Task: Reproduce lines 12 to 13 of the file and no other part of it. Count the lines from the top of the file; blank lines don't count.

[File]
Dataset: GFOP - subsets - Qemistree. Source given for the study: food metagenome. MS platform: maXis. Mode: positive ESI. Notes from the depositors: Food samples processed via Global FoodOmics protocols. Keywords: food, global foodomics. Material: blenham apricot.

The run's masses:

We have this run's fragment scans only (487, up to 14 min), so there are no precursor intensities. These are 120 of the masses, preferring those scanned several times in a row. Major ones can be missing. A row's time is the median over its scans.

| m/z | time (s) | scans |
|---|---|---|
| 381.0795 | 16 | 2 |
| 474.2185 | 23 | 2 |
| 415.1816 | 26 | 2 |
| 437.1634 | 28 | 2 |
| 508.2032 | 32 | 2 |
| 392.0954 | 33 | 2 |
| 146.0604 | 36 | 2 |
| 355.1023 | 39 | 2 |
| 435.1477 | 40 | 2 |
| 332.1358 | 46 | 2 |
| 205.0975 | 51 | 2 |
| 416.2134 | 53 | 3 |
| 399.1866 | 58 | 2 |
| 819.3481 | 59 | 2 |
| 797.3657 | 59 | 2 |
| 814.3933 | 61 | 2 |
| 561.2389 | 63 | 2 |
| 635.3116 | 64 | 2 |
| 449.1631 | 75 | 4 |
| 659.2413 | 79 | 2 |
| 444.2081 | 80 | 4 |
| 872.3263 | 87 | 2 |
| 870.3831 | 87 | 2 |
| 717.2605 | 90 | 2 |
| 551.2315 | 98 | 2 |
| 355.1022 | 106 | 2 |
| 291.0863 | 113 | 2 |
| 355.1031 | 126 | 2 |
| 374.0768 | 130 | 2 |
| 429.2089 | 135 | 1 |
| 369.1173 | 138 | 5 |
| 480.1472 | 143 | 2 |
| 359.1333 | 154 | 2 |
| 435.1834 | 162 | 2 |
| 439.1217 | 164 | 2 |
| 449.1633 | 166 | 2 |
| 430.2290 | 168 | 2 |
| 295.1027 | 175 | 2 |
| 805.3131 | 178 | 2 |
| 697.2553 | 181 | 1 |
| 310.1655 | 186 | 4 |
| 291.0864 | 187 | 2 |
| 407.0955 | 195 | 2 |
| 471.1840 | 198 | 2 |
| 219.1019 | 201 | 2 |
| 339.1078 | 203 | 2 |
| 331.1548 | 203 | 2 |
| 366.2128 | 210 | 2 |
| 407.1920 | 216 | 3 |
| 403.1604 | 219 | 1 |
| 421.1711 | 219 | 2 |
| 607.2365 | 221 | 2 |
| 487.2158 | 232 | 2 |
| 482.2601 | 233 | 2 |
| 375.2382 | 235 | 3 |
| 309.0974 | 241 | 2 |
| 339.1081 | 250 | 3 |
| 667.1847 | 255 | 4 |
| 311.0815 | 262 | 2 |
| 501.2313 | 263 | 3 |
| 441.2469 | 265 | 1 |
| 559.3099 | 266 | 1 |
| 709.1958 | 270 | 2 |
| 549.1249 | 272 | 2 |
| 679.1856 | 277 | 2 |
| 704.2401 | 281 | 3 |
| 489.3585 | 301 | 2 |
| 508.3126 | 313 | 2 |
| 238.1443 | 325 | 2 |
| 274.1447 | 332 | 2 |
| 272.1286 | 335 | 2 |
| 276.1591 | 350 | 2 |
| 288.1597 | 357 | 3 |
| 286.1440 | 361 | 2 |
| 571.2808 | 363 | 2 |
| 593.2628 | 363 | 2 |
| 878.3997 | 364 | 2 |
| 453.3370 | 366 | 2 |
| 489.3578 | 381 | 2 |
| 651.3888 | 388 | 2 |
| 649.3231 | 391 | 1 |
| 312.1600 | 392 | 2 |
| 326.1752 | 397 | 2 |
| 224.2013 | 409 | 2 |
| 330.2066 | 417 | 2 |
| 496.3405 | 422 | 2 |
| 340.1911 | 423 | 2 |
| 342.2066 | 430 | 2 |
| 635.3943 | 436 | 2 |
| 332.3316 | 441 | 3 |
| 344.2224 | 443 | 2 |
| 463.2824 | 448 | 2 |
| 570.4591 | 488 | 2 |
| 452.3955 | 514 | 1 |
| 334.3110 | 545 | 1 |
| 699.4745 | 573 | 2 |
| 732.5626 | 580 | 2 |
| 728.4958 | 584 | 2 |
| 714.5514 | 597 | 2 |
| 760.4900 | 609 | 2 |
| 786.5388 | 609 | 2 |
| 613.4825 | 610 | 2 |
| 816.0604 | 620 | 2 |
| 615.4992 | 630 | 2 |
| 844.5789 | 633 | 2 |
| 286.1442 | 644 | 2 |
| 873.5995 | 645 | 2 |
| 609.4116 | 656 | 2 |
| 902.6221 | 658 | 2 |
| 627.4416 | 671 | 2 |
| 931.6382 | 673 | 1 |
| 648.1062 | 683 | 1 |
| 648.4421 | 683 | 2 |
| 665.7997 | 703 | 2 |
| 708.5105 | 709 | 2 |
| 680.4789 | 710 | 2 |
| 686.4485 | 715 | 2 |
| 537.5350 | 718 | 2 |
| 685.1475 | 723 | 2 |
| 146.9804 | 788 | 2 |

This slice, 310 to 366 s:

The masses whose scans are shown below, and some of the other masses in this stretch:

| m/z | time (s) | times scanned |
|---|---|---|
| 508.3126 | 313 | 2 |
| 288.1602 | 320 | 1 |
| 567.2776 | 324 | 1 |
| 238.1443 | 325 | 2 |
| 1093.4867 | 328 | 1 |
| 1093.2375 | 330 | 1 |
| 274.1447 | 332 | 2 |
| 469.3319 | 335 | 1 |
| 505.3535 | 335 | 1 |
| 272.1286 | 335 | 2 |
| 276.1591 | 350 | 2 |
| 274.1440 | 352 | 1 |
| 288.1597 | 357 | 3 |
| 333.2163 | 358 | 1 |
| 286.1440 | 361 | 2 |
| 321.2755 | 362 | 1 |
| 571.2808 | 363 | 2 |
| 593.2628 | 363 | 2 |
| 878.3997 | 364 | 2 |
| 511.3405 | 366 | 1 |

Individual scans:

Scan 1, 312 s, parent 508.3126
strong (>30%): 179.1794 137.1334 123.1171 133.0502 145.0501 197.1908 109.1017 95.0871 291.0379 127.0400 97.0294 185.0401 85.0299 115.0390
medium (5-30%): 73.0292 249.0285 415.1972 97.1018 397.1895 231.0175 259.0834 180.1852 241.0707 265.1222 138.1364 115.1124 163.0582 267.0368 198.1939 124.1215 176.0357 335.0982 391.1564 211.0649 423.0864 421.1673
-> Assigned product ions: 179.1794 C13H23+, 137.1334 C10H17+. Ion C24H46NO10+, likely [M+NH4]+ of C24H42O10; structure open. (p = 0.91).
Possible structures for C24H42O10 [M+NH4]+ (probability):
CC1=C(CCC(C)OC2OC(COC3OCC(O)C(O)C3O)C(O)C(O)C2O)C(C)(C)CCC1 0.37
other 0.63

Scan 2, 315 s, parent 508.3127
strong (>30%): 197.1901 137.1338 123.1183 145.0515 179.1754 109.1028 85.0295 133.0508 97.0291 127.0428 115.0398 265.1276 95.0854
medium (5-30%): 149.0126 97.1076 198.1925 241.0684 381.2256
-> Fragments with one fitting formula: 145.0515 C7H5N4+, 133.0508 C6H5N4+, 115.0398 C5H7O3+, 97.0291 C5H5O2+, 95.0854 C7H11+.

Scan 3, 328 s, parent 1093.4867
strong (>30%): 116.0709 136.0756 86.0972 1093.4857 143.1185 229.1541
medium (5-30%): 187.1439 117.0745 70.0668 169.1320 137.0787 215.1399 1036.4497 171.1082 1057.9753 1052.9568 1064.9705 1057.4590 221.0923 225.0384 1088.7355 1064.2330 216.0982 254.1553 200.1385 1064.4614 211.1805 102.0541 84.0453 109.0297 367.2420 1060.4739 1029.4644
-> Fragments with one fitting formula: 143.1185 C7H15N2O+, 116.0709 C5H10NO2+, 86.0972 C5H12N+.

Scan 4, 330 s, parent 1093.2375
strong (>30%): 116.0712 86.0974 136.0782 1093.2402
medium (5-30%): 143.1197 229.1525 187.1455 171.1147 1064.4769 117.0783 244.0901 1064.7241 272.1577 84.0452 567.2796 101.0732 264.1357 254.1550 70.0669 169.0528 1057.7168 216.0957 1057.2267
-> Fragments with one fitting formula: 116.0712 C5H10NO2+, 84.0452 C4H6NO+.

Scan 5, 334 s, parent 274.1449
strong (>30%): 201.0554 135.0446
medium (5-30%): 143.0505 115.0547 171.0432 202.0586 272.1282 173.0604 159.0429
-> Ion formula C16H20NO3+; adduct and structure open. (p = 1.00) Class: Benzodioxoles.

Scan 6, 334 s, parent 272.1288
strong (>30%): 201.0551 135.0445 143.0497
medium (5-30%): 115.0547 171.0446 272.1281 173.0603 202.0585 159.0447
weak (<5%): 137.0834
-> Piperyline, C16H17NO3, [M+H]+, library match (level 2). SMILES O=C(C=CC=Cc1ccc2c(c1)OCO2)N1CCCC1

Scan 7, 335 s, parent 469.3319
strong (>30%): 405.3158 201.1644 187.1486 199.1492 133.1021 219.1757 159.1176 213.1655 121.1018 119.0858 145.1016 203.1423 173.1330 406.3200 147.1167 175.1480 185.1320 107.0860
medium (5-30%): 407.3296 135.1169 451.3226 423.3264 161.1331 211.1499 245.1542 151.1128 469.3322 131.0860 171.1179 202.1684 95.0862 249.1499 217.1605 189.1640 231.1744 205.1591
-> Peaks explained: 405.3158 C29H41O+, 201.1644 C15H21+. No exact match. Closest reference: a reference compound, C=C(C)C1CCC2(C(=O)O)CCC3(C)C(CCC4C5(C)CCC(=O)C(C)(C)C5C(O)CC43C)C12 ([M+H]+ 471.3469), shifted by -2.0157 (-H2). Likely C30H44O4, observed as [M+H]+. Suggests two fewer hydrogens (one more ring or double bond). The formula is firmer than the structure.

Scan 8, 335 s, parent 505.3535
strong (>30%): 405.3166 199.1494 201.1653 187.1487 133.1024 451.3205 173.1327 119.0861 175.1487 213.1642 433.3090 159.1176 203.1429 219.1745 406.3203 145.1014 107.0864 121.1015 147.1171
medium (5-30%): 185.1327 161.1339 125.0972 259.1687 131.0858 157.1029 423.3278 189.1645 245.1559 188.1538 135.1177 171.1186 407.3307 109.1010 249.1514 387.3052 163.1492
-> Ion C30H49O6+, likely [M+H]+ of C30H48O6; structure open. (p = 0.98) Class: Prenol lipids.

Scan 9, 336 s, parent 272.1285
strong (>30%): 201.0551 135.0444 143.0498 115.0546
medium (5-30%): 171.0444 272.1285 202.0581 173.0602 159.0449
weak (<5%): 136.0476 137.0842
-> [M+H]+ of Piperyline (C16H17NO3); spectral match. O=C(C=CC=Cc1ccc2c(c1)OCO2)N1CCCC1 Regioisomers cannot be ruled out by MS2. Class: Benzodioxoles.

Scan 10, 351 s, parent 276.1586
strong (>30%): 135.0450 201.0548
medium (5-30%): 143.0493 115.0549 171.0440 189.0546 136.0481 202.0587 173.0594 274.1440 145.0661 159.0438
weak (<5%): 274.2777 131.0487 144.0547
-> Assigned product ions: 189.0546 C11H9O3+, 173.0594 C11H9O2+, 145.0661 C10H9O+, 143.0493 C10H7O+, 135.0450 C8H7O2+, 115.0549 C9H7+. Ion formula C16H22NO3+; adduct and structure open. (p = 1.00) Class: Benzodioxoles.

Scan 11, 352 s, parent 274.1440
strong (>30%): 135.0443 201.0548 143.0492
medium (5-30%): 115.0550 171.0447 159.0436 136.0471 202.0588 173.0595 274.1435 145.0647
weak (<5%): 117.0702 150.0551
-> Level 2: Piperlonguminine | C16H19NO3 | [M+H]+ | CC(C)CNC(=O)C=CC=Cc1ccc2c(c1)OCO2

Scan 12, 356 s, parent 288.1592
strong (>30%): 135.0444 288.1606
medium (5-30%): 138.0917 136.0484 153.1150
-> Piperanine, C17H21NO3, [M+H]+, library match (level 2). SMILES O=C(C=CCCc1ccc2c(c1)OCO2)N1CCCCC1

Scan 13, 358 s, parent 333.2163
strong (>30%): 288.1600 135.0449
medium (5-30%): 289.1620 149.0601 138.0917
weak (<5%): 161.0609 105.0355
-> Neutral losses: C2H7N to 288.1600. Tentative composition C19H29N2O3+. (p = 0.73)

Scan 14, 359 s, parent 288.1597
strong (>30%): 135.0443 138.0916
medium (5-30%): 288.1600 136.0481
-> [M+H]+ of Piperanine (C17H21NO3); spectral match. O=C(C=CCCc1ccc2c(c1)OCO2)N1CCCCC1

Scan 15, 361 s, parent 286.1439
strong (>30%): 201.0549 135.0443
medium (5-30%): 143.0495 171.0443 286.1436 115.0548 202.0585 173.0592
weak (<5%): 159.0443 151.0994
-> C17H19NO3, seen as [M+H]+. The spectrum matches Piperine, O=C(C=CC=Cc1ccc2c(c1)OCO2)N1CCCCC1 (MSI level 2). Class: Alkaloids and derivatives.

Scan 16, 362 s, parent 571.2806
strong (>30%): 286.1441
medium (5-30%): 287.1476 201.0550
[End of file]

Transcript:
| 146.0604 | 36 | 2 |
| 355.1023 | 39 | 2 |